Etheric force, a term coined by Thomas Edison to describe a phenomenon that was later to be understood as high frequency electromagnetic waves, effectively, radio. Edison believed it was the mysterious force that was believed to pervade the ether.
At the end of 1875 Edison and his assistants were experimenting with the Acoustic Telegraph when they noticed that a rapidly vibrating spark gap produced a spark in an adjacent relay. Subsequent investigation showed that the phenomenon could be made to occur at a distance of several feet without interconnecting cables. Edison, with this small amount of evidence, announced that it was “a true unknown force” (Israel 1998, 111). Edison concluded that this discovery had the potential to cheapen telegraphic communication and to allow transatlantic cables to be laid without insulation. He was also interested in finding new forces as a means for providing scientific explanations for spiritualist, occult and other allegedly supernatural phenomena following his disenchantment with Helena Blavatsky’s Theosophy.
Edison’s apparatus consisted of a spark gap vibrating at a high frequency powered by batteries and connected to tin foil sheet about 12 by 8 inches, effectively acting as an antenna. A similar tin foil sheet, connected to ground was located at about eight feet away with two more similar, un-grounded tin foil sheets between. Sparks could be seen at the “receiver” sheets. The last laboratory notebook entry on etheric force in 1875 can be seen at The Edison Papers.
Thomas Edison announced the discovery, which he termed “etheric force”, to the press and reports began to appear in Newark newspapers from November 29, 1875. While etheric force initially met with an enthusiastic reception, sceptics began to question whether it truly was a new phenomenon or merely a consequence of some already known phenomenon such as electromagnetic induction. Leaders among the doubters were James Ashley, editor of the Telegrapher, the inventor Elihu Thomson and Edwin Houston, a high school teacher with whom Thomson had studied. Thomson and Houston conducted a series of careful experiments announcing their results, not in the popular press as Edison had done, but in a scientific journal, the Journal of the Franklin Institute. This prompted a reply from Edison, more experiments and more scientific papers.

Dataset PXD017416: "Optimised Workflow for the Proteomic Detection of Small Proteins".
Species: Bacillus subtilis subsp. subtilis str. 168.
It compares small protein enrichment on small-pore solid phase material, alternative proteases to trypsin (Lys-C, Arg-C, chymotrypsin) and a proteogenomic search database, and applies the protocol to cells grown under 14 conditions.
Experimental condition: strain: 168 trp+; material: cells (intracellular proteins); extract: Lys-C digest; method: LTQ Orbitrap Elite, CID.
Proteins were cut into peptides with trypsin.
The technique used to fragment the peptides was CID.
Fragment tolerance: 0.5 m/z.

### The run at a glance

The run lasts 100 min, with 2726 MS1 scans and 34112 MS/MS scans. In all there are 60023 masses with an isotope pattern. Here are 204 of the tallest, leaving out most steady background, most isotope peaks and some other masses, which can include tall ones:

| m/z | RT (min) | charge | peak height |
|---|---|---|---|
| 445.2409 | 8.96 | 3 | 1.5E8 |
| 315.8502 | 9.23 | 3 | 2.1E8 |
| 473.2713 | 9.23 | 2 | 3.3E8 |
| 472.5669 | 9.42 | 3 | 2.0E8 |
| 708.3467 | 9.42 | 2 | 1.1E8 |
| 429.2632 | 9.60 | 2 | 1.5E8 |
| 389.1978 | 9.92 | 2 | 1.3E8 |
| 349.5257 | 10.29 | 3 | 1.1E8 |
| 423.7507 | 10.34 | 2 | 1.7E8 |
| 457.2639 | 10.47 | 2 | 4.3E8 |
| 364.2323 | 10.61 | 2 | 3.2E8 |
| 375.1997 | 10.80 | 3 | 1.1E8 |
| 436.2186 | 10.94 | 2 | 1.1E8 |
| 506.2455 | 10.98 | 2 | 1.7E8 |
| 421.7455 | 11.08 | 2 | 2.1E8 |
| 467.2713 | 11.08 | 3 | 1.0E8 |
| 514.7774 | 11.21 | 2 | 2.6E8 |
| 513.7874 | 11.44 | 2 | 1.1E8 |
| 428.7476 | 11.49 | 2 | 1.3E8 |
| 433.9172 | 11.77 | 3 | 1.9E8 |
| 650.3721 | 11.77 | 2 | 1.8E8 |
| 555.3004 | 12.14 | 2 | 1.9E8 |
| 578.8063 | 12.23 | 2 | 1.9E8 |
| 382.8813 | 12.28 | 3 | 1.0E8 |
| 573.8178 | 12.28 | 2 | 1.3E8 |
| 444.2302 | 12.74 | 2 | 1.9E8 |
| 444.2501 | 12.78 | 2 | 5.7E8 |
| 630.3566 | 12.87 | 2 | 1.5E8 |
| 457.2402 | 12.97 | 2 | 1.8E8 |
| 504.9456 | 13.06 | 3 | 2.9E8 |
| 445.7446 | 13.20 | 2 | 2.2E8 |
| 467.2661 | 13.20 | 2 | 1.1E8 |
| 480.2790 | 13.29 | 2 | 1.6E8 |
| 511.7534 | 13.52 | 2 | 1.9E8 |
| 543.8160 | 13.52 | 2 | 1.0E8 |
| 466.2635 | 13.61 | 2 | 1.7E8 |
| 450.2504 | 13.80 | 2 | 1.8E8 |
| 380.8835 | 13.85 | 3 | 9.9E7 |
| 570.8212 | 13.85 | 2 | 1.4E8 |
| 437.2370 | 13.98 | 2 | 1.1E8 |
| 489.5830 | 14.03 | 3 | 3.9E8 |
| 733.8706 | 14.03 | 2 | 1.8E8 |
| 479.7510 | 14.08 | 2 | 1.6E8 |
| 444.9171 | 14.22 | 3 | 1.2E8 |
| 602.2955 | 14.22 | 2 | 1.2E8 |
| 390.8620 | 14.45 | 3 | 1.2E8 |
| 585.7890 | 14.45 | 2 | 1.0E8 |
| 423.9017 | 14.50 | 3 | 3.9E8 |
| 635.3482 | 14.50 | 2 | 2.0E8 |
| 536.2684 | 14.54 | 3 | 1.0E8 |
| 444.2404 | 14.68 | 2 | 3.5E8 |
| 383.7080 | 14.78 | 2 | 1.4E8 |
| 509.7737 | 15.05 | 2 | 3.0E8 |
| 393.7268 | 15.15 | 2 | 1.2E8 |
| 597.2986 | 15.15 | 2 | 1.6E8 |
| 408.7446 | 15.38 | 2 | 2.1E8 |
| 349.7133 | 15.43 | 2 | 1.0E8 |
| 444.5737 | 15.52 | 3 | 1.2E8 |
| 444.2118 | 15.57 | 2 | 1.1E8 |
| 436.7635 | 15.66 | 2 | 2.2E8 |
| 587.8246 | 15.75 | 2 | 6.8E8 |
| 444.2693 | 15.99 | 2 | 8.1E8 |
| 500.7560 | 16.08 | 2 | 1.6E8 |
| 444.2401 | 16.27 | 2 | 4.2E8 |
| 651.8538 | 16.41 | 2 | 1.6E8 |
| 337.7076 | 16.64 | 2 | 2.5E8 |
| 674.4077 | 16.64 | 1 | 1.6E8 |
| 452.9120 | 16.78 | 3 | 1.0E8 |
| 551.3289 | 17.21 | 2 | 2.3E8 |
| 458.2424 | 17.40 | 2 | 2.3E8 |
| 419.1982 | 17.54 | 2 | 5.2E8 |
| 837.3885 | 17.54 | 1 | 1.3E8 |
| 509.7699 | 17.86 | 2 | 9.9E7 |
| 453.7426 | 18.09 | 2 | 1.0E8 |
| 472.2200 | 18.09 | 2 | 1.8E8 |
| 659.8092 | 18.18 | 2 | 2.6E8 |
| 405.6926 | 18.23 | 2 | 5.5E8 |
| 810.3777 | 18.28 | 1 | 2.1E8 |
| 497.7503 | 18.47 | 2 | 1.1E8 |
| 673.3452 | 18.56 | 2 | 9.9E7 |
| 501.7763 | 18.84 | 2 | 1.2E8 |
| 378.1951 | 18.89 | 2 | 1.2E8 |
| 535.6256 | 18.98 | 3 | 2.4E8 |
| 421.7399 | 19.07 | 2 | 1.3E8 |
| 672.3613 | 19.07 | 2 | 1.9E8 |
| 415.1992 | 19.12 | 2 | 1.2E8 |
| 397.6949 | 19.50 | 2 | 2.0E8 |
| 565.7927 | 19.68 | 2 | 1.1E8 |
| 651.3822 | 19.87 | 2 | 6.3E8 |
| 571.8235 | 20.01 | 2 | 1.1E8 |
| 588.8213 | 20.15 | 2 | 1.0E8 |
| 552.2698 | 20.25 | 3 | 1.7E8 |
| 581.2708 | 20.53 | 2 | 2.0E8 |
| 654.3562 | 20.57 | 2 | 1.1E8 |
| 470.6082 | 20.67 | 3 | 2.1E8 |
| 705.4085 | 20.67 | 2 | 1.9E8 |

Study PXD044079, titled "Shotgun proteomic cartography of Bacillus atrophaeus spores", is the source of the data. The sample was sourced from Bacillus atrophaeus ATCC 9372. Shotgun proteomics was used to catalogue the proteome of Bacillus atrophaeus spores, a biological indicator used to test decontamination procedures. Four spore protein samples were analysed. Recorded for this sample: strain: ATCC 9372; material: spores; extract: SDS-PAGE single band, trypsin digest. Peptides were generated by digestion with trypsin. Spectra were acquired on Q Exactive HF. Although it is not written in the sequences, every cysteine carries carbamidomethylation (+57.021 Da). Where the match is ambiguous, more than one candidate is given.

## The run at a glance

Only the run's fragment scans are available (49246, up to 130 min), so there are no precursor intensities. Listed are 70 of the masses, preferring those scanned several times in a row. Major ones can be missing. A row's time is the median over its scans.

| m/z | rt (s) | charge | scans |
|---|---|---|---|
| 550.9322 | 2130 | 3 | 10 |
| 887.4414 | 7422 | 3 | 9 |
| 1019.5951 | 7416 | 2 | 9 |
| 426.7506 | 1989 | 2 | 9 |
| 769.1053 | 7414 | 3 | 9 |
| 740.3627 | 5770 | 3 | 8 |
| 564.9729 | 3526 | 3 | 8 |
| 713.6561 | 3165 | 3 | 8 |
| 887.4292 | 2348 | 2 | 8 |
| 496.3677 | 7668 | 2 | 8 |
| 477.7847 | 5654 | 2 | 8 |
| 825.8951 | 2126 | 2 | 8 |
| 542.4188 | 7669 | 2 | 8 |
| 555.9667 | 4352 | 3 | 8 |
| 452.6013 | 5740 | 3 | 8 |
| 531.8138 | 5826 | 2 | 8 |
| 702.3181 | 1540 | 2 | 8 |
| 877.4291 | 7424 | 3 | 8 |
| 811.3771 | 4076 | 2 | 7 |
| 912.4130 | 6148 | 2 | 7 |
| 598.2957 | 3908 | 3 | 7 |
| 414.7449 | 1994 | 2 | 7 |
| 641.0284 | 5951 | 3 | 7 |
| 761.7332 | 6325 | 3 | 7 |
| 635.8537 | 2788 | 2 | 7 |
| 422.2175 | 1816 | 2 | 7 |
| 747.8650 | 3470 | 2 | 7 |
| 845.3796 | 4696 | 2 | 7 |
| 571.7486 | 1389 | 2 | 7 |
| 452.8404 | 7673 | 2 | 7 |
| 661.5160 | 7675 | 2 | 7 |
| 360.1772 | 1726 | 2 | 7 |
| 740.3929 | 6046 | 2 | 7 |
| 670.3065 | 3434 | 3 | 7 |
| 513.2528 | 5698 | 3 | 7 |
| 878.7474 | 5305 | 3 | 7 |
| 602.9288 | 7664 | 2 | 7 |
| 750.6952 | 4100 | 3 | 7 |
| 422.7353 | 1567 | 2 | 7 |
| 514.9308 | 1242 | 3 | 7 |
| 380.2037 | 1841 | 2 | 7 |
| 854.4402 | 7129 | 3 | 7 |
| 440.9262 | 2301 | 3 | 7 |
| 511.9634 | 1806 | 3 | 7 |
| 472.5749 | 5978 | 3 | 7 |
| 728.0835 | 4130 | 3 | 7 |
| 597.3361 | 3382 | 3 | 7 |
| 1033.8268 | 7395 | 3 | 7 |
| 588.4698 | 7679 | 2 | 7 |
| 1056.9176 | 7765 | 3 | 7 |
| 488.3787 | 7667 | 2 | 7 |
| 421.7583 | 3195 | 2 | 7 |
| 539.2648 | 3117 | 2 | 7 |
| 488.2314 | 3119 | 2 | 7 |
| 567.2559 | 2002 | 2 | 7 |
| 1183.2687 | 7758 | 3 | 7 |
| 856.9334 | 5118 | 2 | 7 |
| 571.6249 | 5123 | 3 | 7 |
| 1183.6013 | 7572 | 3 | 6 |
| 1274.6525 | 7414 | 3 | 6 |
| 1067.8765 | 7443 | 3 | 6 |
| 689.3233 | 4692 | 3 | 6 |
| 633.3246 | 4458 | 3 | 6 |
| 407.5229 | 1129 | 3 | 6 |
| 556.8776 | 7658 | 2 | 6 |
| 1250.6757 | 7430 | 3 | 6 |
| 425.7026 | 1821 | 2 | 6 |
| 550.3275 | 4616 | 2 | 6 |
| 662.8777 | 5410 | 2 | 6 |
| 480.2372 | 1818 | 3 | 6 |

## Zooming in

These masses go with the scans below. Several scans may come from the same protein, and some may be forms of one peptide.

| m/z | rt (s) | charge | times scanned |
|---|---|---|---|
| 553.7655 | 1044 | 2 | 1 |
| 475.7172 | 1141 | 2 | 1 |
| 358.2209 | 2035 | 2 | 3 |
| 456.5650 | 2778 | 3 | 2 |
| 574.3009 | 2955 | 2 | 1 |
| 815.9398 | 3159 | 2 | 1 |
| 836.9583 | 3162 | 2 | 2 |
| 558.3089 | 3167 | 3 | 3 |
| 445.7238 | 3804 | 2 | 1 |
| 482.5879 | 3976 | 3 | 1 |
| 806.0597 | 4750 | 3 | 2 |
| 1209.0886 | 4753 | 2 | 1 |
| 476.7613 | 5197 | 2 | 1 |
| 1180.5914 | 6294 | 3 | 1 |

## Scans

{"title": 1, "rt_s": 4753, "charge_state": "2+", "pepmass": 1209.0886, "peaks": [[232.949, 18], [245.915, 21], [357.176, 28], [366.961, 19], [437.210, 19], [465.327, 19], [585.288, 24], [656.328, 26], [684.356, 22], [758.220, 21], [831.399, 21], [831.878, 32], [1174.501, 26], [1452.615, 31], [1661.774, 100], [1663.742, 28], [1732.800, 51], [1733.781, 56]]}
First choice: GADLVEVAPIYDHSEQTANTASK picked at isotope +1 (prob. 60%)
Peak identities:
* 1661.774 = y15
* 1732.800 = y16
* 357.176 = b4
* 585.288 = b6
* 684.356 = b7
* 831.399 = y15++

The scepticism is not easily explained on scientific grounds as James Clerk Maxwell had predicted such waves in 1864 (confirmed by Heinrich Hertz in 1889). The negative reception is perhaps better understood as a result of Edison’s uneasy relationship with the professional scientific community (see (Hounshell 1980)).
Eventually the controversy increased to the point where Edison was pressured by his principal financial backers Western Union to desist from etheric force research and publicity over it, and to devote himself to what Western Union saw as more commercially viable projects. Edison abandoned work despite having been able to send signals twenty to thirty feet. He also drafted, but did not file, a patent application for an “etheric telegraph” before he abandoned etheric force.
In 1885 Edison again took up investigation of transmission by spark while working on a railway telegraph system and was able to get transmission of five hundred feet (Israel 1998, 239). Edison thought it might be suitable for ship-to-ship and ship-to-shore communication, taking out a patent (number 465,971) for the system. Edison did not develop the patent commercially but according to his former assistant Francis Jehl (1937), sold it to Guglielmo Marconi who developed it into radio.
Hounshell, David A. 1980. Edison and the pure science ideal in 19th-century America. Science 207 (4431):612-617.
Israel, Paul. 1998. Edison : a life of invention. New York: John Wiley.
Jehl, Francis. 1937. Menlo Park reminiscences: Written in Edison’s restored Menlo Park laboratory. Vol. 1. Dearborn, Michigan: Edison Institute.
Rosenberg, Robert A., ed. 1989. The papers of Thomas A. Edison Vol 2: From workshop to laboratory, June 1873-March 1876. Baltimore: Johns Hopkins University Press.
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